Levi T. Griffin

Levi Thomas Griffin (May 23, 1837 – March 17, 1906) was a politician from the U.S. state of Michigan.

From 1894's To Wit: Department of Law, University of Michigan

Early lifeEdit

Griffin, born in Clinton, Oneida County, New York, was named for his maternal grandfather, Levi Thomas of Utica, New York. He moved with his parents to Rochester, Michigan in the fall of 1847. He graduated from the University of Michigan Law School at Ann Arbor in 1857. While studying for the bar in Detroit, he was employed as a court deputy in the Federal District Court through the assistance of a fellow University of Michigan alumnus, William A. Moore, who was then Assistant United States District Attorney. Griffin was admitted to the bar in May 1858 and in November moved to Grand Rapids, where he begin to practice in the office of prominent Western Michigan lawyer Lucius Patterson. After a fire destroyed the offices in April 1860, along with most of the records of Kent County, Griffin returned to Detroit where he was employed in the law offices of Moore until January 1862, when they formed a partnership named "Moore and Griffin".

Military lifeEdit

Griffin was commissioned by Governor Austin Blair, as Supernumerary Second Lieutenant in Company C of the Fourth Michigan Cavalry, and was mustered into service on August 13, 1862. He was promoted to full Second Lieutenant on December 18 and assigned to duty as Brigade Inspector. On February 1, 1863, he was promoted to First Lieutenant, and then on April 15 as regimental Adjutant. On February 24, 1864, he was commissioned as Captain, and on September 15 was assigned as Acting Assistant Adjutant General of the Second Cavalry Division. On December 25, he became Acting Assistant Adjutant General of the Cavalry Corps of the Military Division of the Mississippi, with Major General James H. Wilson commanding. He was mustered out of service on July 1, 1865 and was subsequently brevetted major of United States Volunteers by President Andrew Johnson on March 13, 1866 for gallant and meritorious service during the American Civil War.


After the war, Griffin returned to practice law in Detroit in his partnership with William A. Moore. On September 1, 1875, he formed a new partnership with Donald M. Dickinson under the name "Griffin and Dickinson". In 1883, he formed a new partnership, "Griffin & Warner", with Carlos E. Warner, who had become a partner with Moore after Griffin left. In 1888, the firm became "Griffin, Warner, Hunt & Berry". In 1890, when Berry retired and Hunt was elected assistant prosecuting attorney for Detroit, the firm's name returned to "Griffin & Warner". The firm was dissolved January 1, 1896.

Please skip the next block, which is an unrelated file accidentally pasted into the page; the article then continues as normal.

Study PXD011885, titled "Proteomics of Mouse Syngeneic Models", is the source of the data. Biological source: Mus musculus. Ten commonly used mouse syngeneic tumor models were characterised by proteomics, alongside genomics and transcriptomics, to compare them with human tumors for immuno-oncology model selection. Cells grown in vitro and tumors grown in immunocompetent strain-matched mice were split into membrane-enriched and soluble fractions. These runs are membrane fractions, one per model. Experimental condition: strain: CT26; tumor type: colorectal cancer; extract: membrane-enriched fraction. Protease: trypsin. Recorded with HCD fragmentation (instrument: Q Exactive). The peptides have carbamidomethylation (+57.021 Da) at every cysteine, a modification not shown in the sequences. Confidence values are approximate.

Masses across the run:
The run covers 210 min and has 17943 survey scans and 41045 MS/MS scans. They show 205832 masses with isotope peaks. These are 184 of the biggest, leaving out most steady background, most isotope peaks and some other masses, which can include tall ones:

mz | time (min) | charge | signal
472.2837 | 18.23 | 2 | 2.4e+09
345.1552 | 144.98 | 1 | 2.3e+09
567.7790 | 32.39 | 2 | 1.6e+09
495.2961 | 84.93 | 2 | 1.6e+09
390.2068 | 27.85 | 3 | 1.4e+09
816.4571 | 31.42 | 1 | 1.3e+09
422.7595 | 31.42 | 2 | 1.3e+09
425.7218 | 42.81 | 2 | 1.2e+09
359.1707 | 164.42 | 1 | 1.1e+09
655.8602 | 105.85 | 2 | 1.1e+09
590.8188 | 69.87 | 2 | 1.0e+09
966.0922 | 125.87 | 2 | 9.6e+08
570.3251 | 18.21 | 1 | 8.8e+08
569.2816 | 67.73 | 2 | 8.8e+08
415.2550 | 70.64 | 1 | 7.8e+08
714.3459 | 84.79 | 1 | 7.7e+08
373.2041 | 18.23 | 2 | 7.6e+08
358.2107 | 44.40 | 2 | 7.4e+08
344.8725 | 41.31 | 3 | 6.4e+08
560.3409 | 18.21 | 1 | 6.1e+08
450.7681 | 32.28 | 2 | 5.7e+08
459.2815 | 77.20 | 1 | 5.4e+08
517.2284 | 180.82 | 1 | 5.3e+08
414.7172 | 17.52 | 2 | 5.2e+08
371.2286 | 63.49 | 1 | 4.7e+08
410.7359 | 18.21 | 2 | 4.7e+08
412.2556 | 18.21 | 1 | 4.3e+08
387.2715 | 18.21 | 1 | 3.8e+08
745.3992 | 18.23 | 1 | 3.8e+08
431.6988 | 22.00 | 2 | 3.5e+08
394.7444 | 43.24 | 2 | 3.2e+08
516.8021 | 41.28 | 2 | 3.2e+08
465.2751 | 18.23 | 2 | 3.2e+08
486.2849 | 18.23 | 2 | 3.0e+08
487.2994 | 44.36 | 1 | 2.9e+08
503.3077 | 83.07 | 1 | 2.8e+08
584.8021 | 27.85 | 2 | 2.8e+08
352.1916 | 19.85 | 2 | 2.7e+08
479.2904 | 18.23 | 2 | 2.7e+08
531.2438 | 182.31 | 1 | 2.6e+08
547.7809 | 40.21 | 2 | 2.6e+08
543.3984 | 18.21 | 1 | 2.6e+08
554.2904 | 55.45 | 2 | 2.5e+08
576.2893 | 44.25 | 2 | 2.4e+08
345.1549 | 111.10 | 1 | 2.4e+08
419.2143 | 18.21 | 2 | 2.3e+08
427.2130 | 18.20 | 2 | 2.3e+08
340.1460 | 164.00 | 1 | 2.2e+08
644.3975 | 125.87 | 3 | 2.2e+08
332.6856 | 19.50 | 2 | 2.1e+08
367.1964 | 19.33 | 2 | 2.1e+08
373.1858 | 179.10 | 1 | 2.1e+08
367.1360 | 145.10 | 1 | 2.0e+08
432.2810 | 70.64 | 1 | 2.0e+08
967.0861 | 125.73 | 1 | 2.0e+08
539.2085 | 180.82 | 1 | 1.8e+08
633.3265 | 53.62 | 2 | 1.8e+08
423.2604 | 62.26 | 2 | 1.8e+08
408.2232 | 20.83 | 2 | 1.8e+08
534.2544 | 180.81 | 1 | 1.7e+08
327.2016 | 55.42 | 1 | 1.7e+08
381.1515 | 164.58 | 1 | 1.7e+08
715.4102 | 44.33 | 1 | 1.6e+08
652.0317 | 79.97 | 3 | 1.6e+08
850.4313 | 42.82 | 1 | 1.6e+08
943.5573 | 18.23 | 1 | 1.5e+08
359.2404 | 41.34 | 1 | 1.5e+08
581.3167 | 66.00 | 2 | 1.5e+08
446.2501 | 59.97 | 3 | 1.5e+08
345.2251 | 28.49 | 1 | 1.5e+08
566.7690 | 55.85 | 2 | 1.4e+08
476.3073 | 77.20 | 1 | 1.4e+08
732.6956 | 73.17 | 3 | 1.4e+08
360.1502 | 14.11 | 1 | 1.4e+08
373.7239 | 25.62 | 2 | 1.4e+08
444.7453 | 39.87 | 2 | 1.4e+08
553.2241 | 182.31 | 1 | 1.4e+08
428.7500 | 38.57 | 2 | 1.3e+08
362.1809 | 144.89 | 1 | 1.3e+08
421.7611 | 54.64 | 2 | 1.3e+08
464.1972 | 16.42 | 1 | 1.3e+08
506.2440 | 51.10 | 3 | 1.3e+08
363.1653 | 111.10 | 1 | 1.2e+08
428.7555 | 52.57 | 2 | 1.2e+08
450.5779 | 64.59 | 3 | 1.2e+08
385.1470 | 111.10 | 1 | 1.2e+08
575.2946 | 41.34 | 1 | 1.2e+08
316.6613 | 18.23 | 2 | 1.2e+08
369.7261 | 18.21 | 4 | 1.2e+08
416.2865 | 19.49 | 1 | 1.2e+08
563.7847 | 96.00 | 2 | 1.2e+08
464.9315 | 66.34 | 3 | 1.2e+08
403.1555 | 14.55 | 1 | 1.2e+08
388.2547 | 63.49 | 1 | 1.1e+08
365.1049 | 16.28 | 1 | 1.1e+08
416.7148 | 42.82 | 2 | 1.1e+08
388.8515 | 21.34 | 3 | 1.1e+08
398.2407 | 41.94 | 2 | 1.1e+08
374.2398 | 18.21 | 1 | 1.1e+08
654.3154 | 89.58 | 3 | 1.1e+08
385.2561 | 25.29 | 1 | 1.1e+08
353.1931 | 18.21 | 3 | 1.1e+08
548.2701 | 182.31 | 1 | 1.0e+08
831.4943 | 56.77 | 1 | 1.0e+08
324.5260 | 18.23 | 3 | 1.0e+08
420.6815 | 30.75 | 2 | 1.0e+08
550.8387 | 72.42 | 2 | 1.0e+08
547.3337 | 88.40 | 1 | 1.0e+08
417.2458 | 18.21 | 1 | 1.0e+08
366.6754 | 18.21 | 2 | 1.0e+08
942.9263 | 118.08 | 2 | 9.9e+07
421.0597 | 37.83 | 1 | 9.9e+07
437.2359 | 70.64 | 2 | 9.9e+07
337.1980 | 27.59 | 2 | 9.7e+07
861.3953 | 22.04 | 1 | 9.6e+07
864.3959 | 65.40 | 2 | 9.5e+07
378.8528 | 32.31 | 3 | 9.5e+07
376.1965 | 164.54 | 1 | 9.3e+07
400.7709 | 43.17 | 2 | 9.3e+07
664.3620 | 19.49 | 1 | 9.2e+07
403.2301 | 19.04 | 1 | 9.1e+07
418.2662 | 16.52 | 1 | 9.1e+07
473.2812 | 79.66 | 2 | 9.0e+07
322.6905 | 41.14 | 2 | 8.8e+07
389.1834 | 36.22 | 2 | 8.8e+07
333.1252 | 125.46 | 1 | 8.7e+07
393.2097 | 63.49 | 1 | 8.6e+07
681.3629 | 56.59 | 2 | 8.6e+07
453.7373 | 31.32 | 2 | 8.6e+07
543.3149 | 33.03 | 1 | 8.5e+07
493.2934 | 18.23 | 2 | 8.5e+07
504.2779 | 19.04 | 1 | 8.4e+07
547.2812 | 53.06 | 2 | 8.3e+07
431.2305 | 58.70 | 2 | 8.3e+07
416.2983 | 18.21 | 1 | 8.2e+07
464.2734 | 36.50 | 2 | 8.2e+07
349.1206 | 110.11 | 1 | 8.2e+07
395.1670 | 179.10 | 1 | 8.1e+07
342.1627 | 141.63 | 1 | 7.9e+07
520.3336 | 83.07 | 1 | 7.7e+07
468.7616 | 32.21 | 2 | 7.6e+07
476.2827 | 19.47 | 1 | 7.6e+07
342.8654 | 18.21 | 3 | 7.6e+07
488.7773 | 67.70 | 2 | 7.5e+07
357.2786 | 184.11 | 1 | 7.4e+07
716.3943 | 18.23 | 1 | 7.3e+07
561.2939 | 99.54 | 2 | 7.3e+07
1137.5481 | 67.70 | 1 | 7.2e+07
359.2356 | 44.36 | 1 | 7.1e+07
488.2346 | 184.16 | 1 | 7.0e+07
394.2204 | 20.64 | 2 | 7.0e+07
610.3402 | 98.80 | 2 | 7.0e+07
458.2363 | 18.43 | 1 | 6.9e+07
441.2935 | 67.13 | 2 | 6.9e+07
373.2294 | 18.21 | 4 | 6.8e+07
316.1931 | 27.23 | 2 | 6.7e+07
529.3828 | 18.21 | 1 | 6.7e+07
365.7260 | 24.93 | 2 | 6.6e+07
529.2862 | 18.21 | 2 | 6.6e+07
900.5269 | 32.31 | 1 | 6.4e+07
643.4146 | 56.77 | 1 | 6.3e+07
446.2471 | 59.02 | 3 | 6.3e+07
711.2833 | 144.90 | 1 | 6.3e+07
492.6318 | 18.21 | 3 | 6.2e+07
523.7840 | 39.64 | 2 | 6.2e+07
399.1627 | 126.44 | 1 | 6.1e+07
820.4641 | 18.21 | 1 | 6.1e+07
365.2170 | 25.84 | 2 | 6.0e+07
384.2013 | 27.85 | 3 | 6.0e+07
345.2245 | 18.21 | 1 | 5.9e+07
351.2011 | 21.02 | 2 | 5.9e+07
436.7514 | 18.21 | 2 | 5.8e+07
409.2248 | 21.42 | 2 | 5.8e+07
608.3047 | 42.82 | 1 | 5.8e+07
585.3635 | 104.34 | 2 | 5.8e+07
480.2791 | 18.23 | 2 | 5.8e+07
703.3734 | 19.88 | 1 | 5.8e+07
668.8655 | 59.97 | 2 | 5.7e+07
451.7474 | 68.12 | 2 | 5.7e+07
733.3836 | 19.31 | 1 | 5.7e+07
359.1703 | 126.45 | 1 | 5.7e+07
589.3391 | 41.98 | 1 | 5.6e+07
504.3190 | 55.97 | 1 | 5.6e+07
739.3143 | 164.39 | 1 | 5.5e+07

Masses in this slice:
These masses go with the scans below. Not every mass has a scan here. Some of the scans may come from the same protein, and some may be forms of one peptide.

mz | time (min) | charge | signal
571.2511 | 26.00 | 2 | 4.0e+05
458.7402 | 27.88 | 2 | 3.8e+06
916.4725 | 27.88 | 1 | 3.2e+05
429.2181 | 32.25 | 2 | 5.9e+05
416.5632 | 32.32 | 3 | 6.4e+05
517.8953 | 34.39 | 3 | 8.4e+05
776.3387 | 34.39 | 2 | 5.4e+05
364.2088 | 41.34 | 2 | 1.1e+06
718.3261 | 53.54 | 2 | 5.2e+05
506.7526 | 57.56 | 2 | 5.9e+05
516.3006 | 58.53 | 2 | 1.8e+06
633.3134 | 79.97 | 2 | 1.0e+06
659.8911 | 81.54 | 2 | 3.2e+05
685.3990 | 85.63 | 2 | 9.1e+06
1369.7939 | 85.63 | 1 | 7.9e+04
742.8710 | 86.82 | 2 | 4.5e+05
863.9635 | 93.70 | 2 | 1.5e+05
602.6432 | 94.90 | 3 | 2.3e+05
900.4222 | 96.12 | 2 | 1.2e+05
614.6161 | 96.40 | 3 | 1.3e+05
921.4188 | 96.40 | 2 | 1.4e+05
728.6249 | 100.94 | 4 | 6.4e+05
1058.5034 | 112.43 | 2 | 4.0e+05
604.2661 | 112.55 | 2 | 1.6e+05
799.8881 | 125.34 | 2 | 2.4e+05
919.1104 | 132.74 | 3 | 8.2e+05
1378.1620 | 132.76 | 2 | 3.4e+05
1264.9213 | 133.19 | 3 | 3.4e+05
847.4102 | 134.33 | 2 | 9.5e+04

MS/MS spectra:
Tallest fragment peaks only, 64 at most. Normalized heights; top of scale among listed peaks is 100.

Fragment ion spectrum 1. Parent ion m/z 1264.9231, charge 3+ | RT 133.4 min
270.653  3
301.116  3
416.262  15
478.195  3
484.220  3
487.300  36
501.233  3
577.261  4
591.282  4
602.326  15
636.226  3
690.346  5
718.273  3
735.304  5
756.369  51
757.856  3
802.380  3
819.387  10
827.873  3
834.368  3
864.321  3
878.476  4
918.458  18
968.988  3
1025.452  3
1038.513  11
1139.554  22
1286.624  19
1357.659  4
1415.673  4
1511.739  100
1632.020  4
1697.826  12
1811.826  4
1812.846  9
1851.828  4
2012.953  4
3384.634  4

Griffin was the Fletcher professor of law in the University of Michigan Law School 1886-1897. He was an unsuccessful candidate for the Michigan Supreme Court in 1887.

In November 1893, Griffin was elected a Democrat from Michigan's 1st congressional district to the Fifty-third Congress to fill the vacancy caused by the death of John Logan Chipman, serving from December 4, 1893 to March 3, 1895. He was an unsuccessful candidate for re-election in 1894, losing to Republican John Blaisdell Corliss.

Levi Griffin resumed the practice of his profession and became pension agent in 1896 and 1897. He died in Detroit and was interred in Woodmere Cemetery.


In 1873, he converted from Presbyterian to Episcopalian, being confirmed in St. John's Episcopal Church. He was married October 8, 1867, to Mary Cabot Wickware of Detroit. They raised three children: William, Laura Moore, and Mary McClaren Griffin.

See alsoEdit


  • United States Congress. "Levi T. Griffin (id: G000463)". Biographical Directory of the United States Congress. Retrieved on 2008-02-14
  • Political Graveyard
  • Barnard, F. A. (2005) [1878]. "s.v. Levi Griffin". American biographical history of eminent and self-made men ... Michigan volume. Ann Arbor, Mich.: University of Michigan Library. pp. 65–66. Retrieved 2006-12-03.
  • Ross, Robert Budd (2005) [1908]. "s.v. Carlos E. Warner". Landmarks of Detroit; : a history of the city. Ann Arbor, Mich.: University of Michigan Library. p. 850. Retrieved 2006-12-03.
  • U.S. Congress. Senate Executive Journal #9th Congress, 1st session, Monday, March 12, 1866, p. 623, consideration of President Johnson's request for Griffin's brevet


  • Griffin, Levi T. Cases on Personal Property. St. Paul, Minn.: West, 1895. (Printed at the request of Levi T. Griffin, A. M. Fletcher Professor of Law in the University of Michigan, for use in connection with his lectures in that school)

External linksEdit

U.S. House of Representatives
Preceded by
United States Representative for the 1st Congressional District of Michigan
Succeeded by